WASHINGTON – Schools should be able to procure chicken raised without the routine use of medically important antibiotics from the Department of Agriculture through its USDA Foods program, according to a petition filed today by the Natural Resources Defense Council (NRDC), the Urban School Food Alliance, and School Food Focus. A coalition of schools and public health, parent, environmental and other groups – including School District of Philadelphia, Minneapolis School District, and California PTA – rallied in support of the petition with a letter to Secretary Vilsack.
“This will allow school cafeterias across the country to help fight our growing antibiotic crisis,” said Margaret Brown, staff attorney for NRDC. “By selling meat raised without antibiotics misuse through its bulk purchasing program, the USDA can allow more schools to serve it to their students. This will not only improve more kids’ lunches, but help keep life-saving drugs working when children need them.”
Leading health experts caution that the rise of antibiotic-resistant bacteria increases the numbers of infections in people that may be more difficult to treat, require longer and more expensive hospital visits, and pose more fatal and non-fatal health risks. They warn that the overuse and misuse of antibiotics is contributing to the spread of antibiotic resistant bacteria and harm to human health. Even the USDA has acknowledged that eliminating the routine use of human antibiotics in livestock and poultry production will slow the emergence of antibiotic-resistant bacteria.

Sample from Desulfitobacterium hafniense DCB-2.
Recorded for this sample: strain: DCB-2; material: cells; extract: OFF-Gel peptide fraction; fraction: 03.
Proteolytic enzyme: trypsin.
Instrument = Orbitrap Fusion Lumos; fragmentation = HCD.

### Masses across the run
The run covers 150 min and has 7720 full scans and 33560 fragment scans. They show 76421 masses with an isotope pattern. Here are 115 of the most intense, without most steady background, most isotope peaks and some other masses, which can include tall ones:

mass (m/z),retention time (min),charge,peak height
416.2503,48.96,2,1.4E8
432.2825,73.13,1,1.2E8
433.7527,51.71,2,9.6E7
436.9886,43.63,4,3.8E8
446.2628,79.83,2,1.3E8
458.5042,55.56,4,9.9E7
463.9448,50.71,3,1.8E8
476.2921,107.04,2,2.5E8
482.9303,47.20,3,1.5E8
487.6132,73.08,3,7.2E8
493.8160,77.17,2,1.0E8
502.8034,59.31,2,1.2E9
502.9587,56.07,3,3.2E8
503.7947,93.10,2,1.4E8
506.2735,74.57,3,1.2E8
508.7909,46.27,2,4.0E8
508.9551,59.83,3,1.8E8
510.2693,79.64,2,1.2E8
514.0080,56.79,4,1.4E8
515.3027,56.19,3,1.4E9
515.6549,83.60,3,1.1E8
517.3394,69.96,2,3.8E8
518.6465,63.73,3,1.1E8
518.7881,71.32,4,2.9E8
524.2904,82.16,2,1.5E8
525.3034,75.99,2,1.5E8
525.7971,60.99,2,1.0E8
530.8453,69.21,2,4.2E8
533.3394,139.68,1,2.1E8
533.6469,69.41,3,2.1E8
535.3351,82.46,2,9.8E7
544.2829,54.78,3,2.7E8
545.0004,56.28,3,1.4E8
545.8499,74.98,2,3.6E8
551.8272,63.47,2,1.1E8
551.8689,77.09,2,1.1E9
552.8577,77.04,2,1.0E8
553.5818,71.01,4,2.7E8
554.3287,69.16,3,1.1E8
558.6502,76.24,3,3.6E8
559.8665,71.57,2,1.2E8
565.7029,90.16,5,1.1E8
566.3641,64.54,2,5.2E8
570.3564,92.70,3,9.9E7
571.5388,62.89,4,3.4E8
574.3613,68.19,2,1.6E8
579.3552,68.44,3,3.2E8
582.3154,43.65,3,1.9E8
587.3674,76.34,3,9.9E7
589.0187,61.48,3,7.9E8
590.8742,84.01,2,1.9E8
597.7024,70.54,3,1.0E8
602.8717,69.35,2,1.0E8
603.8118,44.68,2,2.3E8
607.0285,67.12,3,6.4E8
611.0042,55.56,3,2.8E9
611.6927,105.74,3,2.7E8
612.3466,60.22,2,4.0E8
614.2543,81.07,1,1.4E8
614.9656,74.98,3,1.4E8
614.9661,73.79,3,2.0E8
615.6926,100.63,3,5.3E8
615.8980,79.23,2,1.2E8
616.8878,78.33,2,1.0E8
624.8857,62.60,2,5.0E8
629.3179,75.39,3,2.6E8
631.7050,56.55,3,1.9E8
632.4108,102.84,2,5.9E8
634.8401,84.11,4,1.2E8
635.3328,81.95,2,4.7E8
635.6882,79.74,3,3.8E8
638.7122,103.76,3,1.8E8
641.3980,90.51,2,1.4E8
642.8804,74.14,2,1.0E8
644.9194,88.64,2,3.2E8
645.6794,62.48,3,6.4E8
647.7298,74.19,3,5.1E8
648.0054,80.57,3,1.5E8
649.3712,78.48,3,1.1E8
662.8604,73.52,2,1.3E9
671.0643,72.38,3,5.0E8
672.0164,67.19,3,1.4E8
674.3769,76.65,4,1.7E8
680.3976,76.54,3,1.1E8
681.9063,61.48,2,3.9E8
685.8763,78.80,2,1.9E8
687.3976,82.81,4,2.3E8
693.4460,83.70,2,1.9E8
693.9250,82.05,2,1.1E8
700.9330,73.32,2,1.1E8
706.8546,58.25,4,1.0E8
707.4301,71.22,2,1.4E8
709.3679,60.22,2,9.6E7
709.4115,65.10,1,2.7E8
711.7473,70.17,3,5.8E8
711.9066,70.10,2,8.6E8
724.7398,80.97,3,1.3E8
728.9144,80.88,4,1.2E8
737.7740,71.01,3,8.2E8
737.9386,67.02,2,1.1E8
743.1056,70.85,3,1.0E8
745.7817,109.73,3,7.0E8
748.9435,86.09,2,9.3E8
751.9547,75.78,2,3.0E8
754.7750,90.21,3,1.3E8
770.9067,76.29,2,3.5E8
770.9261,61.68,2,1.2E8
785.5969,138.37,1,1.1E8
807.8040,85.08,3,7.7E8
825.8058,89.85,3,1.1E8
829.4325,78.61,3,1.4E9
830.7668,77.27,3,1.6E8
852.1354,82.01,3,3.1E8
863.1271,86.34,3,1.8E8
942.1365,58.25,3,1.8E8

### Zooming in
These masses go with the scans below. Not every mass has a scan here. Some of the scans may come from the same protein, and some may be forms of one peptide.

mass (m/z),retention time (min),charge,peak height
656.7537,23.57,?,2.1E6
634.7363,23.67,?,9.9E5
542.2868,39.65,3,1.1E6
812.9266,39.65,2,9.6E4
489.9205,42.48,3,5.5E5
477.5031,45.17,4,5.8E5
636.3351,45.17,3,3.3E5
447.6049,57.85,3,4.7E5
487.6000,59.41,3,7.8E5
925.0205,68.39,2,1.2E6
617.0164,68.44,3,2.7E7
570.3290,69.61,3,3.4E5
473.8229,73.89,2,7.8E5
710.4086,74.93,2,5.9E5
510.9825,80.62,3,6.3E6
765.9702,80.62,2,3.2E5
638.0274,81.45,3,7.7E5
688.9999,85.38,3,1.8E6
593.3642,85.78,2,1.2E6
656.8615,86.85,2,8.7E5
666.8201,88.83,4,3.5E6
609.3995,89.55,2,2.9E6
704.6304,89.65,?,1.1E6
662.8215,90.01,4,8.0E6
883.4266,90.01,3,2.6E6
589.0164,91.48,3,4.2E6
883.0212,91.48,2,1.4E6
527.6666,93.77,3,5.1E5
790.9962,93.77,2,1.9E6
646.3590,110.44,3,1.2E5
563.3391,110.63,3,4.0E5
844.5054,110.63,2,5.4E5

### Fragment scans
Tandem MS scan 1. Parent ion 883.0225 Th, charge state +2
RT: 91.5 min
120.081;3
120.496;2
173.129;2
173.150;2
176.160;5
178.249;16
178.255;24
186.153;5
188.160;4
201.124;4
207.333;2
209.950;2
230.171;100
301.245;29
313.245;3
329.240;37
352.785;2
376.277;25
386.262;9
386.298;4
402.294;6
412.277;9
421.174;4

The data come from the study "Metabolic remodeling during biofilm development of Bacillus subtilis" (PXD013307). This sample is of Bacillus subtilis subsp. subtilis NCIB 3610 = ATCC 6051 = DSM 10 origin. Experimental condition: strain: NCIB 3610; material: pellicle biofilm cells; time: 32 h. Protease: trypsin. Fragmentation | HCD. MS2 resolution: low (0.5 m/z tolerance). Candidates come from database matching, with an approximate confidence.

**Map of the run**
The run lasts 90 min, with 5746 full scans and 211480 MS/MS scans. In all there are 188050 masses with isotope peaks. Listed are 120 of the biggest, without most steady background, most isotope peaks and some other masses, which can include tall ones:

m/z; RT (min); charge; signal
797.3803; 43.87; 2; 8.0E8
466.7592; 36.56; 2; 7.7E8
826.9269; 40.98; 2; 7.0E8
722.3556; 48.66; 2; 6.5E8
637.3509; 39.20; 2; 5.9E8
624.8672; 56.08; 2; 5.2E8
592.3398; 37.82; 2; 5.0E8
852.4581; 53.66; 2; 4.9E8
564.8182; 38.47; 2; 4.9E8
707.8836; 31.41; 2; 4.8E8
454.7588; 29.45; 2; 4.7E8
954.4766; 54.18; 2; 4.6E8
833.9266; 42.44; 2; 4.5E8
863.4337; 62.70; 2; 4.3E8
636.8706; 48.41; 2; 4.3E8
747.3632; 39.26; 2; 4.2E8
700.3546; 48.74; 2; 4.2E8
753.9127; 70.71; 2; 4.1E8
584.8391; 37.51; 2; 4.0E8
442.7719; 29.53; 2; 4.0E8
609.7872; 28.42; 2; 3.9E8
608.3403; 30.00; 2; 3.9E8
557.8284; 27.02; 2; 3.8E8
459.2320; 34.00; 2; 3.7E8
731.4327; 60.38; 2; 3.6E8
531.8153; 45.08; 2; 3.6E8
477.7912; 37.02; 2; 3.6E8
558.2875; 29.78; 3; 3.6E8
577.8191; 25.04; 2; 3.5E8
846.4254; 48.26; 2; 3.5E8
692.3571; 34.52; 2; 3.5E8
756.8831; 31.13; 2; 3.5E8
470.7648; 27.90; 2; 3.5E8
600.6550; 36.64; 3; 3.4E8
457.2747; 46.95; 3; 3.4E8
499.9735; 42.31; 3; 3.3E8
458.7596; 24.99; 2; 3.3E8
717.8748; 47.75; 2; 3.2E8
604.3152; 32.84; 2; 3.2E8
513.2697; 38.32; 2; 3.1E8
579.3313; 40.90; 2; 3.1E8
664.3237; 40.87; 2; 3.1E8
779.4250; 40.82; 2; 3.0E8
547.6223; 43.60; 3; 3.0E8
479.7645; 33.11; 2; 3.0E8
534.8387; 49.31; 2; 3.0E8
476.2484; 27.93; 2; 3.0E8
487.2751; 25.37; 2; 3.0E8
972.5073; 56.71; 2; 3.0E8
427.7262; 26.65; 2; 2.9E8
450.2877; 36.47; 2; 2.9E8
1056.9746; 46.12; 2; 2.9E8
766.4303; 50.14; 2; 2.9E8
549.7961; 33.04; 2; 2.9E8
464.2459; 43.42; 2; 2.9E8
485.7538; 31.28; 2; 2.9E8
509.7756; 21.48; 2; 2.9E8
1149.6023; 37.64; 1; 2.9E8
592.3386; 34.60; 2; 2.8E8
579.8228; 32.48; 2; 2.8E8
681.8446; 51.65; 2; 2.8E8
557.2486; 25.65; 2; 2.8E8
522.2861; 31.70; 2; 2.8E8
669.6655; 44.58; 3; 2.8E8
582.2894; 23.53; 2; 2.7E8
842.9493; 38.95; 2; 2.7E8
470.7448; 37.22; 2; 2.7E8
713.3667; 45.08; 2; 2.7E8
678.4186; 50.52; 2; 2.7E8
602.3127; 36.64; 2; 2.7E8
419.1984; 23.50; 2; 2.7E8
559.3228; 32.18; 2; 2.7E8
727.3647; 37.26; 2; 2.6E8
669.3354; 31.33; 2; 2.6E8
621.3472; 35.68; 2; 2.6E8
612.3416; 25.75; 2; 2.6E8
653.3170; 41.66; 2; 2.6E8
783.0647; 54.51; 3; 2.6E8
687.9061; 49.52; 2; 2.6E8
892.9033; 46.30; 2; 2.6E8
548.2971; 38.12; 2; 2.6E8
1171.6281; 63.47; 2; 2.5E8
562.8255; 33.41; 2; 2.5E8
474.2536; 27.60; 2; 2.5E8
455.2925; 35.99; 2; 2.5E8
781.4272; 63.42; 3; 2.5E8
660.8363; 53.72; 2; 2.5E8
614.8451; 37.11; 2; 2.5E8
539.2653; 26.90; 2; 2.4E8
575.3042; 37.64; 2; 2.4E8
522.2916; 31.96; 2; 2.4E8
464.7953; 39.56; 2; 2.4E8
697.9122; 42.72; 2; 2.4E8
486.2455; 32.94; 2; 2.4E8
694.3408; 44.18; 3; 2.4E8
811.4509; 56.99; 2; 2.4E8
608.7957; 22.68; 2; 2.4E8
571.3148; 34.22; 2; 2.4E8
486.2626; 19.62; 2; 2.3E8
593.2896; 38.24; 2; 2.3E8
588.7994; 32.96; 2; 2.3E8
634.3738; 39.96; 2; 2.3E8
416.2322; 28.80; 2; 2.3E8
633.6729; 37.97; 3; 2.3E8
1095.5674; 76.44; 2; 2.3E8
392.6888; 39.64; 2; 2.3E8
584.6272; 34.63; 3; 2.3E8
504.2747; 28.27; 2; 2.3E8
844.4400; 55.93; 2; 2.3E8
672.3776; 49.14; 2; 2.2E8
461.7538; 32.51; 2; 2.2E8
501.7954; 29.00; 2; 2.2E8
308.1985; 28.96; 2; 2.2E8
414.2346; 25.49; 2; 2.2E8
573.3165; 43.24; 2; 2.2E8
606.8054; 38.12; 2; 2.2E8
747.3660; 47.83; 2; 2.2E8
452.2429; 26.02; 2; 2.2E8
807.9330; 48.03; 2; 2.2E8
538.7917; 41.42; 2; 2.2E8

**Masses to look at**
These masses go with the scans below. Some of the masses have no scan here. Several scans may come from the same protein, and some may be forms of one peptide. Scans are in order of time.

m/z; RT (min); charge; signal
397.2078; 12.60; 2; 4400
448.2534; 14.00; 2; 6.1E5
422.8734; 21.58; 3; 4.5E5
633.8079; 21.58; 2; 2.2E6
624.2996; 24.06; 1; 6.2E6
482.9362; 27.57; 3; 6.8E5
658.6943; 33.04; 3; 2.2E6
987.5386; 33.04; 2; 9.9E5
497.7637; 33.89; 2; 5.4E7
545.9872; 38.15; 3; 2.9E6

“The facts are clear: access to chicken raised without the routine use of medically important antibiotics can help protect our students and the broader community. That’s why our six city Alliance, which serves nearly three million kids every day, has already committed to purchase chicken that helps stems the rise of antibiotic resistant bacteria,” said Eric Goldstein, Chairman of the Urban School Food Alliance. “We respectfully call on our colleagues at USDA to help make sure all our children have access to responsibly raised chicken.”